Published on 2016 - 07 - 19

Even a basic Linux installation can have thousands of files installed on it. To help you find files on your system, you can use commands such as locate (to find commands by name), find (to find files based on lots of different attributes), and grep (to search within text files to find lines in files that contain search text).

Using locate to find files by name

On most Linux systems (Fedora and RHEL included), the updatedb command runs once per day to gather the names of files throughout your Linux system into a database. By running the locate command, you can search that database to find the location of files stored in that database.

Here are a few things you should know about searching for files using the locate command:

  • There are advantages and disadvantages to using locate to find filenames instead of the find command. A locate command finds files faster because it searches a database instead of having to search the whole filesystem live. A disadvantage is that the locate command cannot find any files added to the system since the previous time the database was created. Not every file in your filesystem is stored in the database. The contents of the /etc/updatedb.conf file limit which filenames are collected by pruning out select mount types, filesystem types, file types, and mount points. For example, filenames are not gathered from remotely mounted filesystems (cifs, nfs, and so on) or locally mounted CDs or DVDs (iso9660). Paths containing temporary files (/tmp) and spool files (/var/spool/cups) are also pruned. You can add items to prune (or remove some items that you don't want pruned) the locate database to your needs. In RHEL 7, the updatedb.conf file contains the following:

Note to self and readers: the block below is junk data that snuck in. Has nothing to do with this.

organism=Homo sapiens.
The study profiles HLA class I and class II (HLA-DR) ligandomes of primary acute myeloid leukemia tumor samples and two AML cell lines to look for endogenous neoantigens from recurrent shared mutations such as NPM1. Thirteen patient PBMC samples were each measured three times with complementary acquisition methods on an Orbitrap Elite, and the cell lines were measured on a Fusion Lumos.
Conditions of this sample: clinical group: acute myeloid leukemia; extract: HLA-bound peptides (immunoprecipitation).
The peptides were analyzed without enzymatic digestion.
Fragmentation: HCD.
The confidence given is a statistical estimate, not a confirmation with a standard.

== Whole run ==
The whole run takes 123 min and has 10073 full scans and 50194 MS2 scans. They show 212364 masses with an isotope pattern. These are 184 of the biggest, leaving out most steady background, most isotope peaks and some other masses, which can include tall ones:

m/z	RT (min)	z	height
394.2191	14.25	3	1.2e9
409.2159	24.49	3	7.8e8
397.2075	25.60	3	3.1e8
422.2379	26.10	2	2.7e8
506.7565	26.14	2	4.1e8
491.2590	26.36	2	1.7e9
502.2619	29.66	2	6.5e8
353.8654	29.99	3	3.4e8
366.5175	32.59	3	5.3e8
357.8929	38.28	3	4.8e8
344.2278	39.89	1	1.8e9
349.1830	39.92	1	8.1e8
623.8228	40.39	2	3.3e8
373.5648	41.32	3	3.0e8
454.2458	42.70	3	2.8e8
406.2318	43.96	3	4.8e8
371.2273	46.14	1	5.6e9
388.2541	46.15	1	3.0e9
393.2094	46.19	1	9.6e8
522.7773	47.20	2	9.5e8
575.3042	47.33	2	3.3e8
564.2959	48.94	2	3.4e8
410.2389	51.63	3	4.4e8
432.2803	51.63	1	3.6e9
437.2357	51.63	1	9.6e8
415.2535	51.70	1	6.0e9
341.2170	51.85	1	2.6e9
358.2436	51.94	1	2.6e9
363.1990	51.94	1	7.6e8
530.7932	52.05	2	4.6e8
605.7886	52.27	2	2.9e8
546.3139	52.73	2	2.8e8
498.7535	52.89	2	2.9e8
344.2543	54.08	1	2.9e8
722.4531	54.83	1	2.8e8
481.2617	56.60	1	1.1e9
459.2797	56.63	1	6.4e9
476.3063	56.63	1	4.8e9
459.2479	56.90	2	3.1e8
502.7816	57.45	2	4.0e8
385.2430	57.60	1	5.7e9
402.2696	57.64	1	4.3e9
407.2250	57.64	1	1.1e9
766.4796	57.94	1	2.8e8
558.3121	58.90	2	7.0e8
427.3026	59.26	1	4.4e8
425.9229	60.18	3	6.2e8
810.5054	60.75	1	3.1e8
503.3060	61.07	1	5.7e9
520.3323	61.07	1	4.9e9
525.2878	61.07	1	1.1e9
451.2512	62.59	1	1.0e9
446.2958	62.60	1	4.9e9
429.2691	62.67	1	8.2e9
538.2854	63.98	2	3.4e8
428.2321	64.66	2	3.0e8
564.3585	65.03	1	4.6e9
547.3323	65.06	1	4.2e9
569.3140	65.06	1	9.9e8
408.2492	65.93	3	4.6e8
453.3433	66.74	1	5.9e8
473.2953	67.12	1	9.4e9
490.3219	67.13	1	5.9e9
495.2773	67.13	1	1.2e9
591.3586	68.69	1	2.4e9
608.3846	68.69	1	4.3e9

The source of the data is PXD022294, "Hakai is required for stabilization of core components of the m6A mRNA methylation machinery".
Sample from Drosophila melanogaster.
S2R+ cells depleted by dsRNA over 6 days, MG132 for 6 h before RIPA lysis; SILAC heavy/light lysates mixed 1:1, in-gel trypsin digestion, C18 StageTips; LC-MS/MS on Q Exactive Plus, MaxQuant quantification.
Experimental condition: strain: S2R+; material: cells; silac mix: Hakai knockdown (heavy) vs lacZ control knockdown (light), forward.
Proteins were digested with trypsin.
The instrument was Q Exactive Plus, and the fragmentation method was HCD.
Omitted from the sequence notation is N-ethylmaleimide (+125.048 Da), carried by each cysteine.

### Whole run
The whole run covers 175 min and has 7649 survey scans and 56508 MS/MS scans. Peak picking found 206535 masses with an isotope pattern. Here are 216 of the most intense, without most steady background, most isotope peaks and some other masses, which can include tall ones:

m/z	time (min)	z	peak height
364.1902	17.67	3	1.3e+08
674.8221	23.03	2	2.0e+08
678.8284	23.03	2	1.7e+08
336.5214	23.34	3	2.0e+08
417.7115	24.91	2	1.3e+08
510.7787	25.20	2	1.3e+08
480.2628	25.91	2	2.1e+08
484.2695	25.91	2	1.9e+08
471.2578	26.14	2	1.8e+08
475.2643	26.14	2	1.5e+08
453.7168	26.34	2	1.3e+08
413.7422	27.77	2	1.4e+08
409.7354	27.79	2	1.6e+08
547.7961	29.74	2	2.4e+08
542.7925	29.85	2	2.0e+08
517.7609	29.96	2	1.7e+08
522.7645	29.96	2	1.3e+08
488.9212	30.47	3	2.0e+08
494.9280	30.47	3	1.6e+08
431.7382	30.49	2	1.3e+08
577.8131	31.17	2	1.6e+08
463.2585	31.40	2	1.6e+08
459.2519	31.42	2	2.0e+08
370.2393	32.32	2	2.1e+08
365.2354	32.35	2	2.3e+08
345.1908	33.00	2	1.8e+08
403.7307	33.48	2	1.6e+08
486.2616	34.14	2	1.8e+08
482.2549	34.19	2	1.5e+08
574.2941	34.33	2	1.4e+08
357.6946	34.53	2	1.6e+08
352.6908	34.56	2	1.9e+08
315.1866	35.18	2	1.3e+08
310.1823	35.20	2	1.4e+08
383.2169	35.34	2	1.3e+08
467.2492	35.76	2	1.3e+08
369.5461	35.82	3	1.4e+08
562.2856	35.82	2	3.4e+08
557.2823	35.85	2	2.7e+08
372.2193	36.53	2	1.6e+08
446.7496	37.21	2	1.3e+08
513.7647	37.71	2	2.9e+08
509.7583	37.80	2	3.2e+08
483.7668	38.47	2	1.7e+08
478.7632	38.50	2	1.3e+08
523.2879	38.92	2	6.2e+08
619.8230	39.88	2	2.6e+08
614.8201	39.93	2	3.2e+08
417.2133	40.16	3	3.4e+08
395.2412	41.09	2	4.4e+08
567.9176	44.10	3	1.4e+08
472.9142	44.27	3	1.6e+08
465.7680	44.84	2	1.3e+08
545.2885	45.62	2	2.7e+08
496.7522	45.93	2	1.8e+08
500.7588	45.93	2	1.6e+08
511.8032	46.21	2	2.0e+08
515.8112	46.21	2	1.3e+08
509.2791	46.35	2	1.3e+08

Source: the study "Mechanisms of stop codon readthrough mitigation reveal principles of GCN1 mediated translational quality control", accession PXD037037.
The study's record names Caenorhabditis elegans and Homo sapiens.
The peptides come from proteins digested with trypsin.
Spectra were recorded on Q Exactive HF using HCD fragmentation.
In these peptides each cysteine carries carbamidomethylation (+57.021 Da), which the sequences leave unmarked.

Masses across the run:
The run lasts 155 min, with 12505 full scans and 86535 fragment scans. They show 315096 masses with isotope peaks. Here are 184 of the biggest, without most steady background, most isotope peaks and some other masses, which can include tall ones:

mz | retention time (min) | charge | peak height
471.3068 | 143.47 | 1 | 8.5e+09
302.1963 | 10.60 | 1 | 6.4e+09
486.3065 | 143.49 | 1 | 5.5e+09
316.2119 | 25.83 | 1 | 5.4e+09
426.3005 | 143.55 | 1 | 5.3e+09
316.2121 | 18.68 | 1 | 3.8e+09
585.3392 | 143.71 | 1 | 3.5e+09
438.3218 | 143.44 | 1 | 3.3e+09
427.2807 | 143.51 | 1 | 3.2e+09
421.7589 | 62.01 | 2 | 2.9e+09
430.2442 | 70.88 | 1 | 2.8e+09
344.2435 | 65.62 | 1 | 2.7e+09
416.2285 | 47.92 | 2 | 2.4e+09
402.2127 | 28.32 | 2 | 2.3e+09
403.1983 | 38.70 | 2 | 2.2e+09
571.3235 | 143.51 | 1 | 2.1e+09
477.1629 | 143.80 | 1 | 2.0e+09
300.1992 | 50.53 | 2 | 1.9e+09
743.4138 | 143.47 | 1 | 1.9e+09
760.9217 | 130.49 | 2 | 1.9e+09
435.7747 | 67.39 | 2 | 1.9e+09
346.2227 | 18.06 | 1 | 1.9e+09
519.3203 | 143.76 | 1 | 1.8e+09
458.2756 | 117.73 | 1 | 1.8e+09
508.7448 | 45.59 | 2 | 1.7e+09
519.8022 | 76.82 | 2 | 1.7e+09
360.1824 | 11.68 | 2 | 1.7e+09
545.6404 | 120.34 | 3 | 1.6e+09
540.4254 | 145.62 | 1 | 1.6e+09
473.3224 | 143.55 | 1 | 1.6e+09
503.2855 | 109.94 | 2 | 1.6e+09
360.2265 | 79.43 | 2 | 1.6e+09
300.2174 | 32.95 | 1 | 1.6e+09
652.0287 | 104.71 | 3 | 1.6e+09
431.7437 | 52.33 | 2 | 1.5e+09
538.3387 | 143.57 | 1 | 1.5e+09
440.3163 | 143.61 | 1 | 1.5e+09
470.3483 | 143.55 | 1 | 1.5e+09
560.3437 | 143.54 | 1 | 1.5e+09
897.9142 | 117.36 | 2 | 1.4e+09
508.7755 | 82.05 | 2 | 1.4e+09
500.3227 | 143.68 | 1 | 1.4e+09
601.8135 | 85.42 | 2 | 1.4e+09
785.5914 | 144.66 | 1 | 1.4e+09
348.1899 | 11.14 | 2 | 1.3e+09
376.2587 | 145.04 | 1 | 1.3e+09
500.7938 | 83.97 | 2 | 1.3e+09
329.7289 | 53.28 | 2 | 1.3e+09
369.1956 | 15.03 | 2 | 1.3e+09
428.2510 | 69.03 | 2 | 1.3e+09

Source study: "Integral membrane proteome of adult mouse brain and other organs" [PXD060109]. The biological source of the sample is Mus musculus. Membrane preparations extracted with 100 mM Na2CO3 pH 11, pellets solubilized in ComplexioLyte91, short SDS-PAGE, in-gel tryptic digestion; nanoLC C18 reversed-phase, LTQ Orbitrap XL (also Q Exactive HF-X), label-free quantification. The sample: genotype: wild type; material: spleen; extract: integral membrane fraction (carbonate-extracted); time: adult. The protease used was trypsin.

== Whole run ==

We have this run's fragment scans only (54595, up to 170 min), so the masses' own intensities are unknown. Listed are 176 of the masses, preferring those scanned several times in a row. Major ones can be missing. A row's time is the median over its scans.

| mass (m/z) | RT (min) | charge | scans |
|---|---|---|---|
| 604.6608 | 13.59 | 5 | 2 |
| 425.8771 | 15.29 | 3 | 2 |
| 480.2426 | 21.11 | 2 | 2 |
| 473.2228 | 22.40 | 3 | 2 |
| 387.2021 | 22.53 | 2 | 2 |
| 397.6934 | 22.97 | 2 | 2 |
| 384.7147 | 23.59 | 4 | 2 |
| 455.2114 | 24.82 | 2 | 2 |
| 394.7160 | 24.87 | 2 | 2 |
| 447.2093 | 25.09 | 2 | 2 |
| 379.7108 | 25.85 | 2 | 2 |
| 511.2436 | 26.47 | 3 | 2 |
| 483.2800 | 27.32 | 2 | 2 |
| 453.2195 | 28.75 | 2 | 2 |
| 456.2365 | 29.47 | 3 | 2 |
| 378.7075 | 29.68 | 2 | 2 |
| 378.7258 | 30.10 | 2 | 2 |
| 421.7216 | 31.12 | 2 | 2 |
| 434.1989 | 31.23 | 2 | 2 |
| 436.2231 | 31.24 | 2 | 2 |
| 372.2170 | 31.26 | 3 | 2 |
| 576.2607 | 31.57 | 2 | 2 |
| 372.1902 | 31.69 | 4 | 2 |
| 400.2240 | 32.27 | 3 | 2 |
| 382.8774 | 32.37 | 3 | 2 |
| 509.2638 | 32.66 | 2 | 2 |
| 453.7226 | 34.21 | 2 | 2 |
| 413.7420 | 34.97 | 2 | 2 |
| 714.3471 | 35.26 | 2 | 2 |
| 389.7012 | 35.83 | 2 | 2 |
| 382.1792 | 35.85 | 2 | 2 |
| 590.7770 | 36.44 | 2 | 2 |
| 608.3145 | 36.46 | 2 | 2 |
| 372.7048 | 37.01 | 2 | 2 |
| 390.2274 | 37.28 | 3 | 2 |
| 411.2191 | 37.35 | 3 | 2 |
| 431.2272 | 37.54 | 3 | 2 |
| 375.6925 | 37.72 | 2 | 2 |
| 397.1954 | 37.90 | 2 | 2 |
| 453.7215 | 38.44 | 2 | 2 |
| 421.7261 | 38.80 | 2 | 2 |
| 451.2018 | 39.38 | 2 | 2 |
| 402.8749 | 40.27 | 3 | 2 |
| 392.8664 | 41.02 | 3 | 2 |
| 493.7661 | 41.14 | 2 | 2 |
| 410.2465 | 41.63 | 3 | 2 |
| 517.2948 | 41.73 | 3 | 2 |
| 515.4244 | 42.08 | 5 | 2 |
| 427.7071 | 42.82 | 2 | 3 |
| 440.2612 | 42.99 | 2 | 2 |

PRUNEFS = "9p afs anon_inodefs auto autofs bdev binfmt_misc cgroup cifs coda configfs cpuset debugfs devpts ecryptfs exofs fuse fuse.sshfs fusectl gfs gfs2 hugetlbfs inotifyfs iso9660 jffs2 lustre mqueue ncpfs nfs nfs4 nfsd pipefs proc ramfs rootfs rpc_pipefs securityfs selinuxfs sfs sockfs sysfs tmpfs ubifs udf usbfs"